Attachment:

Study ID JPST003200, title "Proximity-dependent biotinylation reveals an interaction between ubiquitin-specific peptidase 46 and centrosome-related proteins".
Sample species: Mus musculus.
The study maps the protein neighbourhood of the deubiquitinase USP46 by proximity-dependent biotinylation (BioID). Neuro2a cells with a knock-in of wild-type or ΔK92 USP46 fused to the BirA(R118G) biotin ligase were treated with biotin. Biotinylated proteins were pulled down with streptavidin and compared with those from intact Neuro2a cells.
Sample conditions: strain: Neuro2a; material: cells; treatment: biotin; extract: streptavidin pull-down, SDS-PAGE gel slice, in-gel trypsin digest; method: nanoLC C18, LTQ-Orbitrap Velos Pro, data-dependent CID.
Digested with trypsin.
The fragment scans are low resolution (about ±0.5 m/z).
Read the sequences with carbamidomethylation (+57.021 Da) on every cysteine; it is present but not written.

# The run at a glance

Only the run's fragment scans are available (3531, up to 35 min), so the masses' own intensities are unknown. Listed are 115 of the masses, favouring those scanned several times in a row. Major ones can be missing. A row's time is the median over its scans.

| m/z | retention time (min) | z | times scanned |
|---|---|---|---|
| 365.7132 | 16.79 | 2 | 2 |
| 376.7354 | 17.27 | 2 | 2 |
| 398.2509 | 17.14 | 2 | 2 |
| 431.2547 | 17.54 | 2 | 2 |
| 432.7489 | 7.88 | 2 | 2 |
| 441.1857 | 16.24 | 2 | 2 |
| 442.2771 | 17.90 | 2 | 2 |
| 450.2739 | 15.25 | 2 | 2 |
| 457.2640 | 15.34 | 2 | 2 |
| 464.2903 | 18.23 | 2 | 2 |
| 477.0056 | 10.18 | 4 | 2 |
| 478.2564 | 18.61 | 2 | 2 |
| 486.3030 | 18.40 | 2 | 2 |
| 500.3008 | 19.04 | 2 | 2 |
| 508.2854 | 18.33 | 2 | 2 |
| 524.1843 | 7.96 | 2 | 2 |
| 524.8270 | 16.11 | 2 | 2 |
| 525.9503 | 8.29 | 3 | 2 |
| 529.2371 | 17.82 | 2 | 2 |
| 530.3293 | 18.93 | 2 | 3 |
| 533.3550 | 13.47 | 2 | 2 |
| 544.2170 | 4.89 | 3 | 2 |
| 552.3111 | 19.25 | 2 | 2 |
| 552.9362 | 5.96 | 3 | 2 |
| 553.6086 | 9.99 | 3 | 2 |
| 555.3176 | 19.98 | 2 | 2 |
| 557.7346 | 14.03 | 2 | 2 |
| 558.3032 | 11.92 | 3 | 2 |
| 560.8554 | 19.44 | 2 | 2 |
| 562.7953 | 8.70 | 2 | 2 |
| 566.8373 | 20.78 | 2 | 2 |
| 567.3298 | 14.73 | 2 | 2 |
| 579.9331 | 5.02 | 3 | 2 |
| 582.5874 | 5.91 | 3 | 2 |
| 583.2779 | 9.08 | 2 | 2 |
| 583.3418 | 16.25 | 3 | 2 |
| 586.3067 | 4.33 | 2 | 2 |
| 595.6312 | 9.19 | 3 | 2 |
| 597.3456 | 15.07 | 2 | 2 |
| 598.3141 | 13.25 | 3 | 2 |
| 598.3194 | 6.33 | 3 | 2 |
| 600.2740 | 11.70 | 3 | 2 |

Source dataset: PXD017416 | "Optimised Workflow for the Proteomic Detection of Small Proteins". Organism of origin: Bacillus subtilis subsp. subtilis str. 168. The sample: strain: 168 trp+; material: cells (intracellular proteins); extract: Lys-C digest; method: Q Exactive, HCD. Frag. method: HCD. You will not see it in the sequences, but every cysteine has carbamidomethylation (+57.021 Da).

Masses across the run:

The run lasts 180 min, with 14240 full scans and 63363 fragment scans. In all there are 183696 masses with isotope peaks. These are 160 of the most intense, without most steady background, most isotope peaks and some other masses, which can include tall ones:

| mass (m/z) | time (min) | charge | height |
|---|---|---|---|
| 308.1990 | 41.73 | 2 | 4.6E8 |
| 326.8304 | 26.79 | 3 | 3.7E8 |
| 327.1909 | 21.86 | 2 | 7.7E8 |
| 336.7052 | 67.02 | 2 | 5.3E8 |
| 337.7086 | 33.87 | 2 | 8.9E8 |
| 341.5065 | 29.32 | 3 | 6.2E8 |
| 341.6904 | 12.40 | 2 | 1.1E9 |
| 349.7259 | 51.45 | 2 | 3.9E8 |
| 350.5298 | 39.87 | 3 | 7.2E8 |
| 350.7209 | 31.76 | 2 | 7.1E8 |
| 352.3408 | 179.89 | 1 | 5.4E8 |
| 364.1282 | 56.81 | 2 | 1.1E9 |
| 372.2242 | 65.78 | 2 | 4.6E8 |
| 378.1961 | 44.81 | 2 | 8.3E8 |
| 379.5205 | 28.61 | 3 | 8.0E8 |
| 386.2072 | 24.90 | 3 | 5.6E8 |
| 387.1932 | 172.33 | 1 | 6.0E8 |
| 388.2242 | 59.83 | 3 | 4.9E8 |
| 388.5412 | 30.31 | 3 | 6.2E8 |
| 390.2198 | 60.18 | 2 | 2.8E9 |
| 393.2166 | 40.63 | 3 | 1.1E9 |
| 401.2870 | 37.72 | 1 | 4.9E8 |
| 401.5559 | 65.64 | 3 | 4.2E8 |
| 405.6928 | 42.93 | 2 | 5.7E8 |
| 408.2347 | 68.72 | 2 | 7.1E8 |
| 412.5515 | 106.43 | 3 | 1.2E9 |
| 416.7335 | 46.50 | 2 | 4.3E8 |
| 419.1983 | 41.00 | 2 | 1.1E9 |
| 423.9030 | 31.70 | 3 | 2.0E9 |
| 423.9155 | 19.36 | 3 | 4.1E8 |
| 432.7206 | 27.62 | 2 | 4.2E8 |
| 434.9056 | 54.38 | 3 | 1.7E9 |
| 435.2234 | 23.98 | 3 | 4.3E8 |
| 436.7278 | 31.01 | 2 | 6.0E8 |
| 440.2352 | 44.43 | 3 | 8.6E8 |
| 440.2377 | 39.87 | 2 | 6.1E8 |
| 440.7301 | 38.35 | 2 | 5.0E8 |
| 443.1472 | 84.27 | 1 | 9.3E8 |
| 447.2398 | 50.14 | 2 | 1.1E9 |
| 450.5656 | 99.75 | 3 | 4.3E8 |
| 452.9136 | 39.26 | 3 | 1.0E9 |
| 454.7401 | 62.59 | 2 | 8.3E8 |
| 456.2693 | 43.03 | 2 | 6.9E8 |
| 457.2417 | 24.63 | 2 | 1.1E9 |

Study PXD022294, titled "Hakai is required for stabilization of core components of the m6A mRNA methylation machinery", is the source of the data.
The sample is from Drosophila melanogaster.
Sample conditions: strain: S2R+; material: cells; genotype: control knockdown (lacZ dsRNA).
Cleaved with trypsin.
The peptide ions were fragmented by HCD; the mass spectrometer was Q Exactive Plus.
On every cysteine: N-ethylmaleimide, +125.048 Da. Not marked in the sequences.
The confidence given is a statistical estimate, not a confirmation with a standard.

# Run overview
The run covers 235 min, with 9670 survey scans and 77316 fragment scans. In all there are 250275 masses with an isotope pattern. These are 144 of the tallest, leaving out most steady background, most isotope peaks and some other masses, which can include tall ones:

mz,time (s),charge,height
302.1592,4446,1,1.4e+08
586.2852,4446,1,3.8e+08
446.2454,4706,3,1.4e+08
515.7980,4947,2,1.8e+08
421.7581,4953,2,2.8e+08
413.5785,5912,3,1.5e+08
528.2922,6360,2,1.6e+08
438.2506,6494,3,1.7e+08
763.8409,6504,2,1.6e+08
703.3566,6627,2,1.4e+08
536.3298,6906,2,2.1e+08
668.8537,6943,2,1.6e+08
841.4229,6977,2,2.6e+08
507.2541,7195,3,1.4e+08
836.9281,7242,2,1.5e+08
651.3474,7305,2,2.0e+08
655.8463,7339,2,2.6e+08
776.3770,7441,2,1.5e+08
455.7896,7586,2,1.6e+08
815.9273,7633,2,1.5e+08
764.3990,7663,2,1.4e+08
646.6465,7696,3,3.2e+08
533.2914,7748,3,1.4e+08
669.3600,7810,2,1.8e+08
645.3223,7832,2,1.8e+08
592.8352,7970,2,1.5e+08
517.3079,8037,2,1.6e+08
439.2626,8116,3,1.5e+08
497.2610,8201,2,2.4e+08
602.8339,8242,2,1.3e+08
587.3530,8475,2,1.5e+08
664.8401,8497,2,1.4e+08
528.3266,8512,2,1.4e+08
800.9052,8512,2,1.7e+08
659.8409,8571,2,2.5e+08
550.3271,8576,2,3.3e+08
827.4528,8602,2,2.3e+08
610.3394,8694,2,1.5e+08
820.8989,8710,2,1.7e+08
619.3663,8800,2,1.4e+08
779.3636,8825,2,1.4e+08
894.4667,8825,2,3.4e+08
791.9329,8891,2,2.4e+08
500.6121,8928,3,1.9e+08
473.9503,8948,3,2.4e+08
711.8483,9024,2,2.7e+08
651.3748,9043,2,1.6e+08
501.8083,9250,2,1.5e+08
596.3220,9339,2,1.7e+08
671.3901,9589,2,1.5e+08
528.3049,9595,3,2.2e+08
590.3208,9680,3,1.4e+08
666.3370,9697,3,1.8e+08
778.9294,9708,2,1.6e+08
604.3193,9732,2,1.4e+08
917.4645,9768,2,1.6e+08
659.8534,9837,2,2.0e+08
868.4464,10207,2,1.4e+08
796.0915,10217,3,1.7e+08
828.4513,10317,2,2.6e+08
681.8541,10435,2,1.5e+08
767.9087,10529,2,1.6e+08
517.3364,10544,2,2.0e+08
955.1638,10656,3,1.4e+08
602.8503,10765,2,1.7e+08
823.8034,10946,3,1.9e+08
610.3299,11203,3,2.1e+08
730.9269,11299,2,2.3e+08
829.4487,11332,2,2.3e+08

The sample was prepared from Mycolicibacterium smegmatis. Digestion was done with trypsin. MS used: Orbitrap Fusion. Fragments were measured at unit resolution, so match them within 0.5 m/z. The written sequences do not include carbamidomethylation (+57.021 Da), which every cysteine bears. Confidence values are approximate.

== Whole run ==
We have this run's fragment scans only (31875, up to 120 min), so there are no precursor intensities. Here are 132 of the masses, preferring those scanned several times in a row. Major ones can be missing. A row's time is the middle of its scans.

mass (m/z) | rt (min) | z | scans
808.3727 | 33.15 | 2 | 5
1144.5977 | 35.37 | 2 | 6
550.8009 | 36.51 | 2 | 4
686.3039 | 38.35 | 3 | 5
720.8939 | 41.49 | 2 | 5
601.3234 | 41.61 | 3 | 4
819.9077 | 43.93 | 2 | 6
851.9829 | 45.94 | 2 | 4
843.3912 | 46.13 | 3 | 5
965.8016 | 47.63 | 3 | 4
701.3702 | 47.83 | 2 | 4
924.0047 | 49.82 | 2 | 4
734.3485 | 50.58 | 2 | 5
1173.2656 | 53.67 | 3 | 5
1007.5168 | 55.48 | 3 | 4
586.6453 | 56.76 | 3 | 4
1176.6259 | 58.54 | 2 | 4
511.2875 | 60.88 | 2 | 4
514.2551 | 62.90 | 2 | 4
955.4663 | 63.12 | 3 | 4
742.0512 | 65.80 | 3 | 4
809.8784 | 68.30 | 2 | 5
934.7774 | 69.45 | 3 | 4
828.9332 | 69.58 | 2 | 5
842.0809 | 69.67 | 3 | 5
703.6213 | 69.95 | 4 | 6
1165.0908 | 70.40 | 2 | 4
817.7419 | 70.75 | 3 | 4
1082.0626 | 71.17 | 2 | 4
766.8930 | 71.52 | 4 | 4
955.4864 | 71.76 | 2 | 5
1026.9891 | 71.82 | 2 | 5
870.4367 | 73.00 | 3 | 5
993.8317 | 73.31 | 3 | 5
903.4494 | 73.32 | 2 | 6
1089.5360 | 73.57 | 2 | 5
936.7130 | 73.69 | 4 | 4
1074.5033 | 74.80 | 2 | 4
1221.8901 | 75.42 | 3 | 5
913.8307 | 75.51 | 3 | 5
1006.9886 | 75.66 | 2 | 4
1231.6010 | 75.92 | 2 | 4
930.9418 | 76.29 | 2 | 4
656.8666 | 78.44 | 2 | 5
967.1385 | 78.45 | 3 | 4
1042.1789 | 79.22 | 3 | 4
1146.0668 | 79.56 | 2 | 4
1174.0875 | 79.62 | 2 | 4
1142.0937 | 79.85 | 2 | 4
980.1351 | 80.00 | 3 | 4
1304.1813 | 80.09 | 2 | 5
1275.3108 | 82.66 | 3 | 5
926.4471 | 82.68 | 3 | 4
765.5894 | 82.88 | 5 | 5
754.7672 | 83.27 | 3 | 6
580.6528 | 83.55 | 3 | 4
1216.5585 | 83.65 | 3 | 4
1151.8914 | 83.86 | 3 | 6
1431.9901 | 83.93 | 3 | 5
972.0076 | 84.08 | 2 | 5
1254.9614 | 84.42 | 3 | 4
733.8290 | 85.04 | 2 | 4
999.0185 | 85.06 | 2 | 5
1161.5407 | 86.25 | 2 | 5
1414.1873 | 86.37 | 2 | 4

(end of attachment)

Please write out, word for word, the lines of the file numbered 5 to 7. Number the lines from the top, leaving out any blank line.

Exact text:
Digested with trypsin.
The fragment scans are low resolution (about ±0.5 m/z).
Read the sequences with carbamidomethylation (+57.021 Da) on every cysteine; it is present but not written.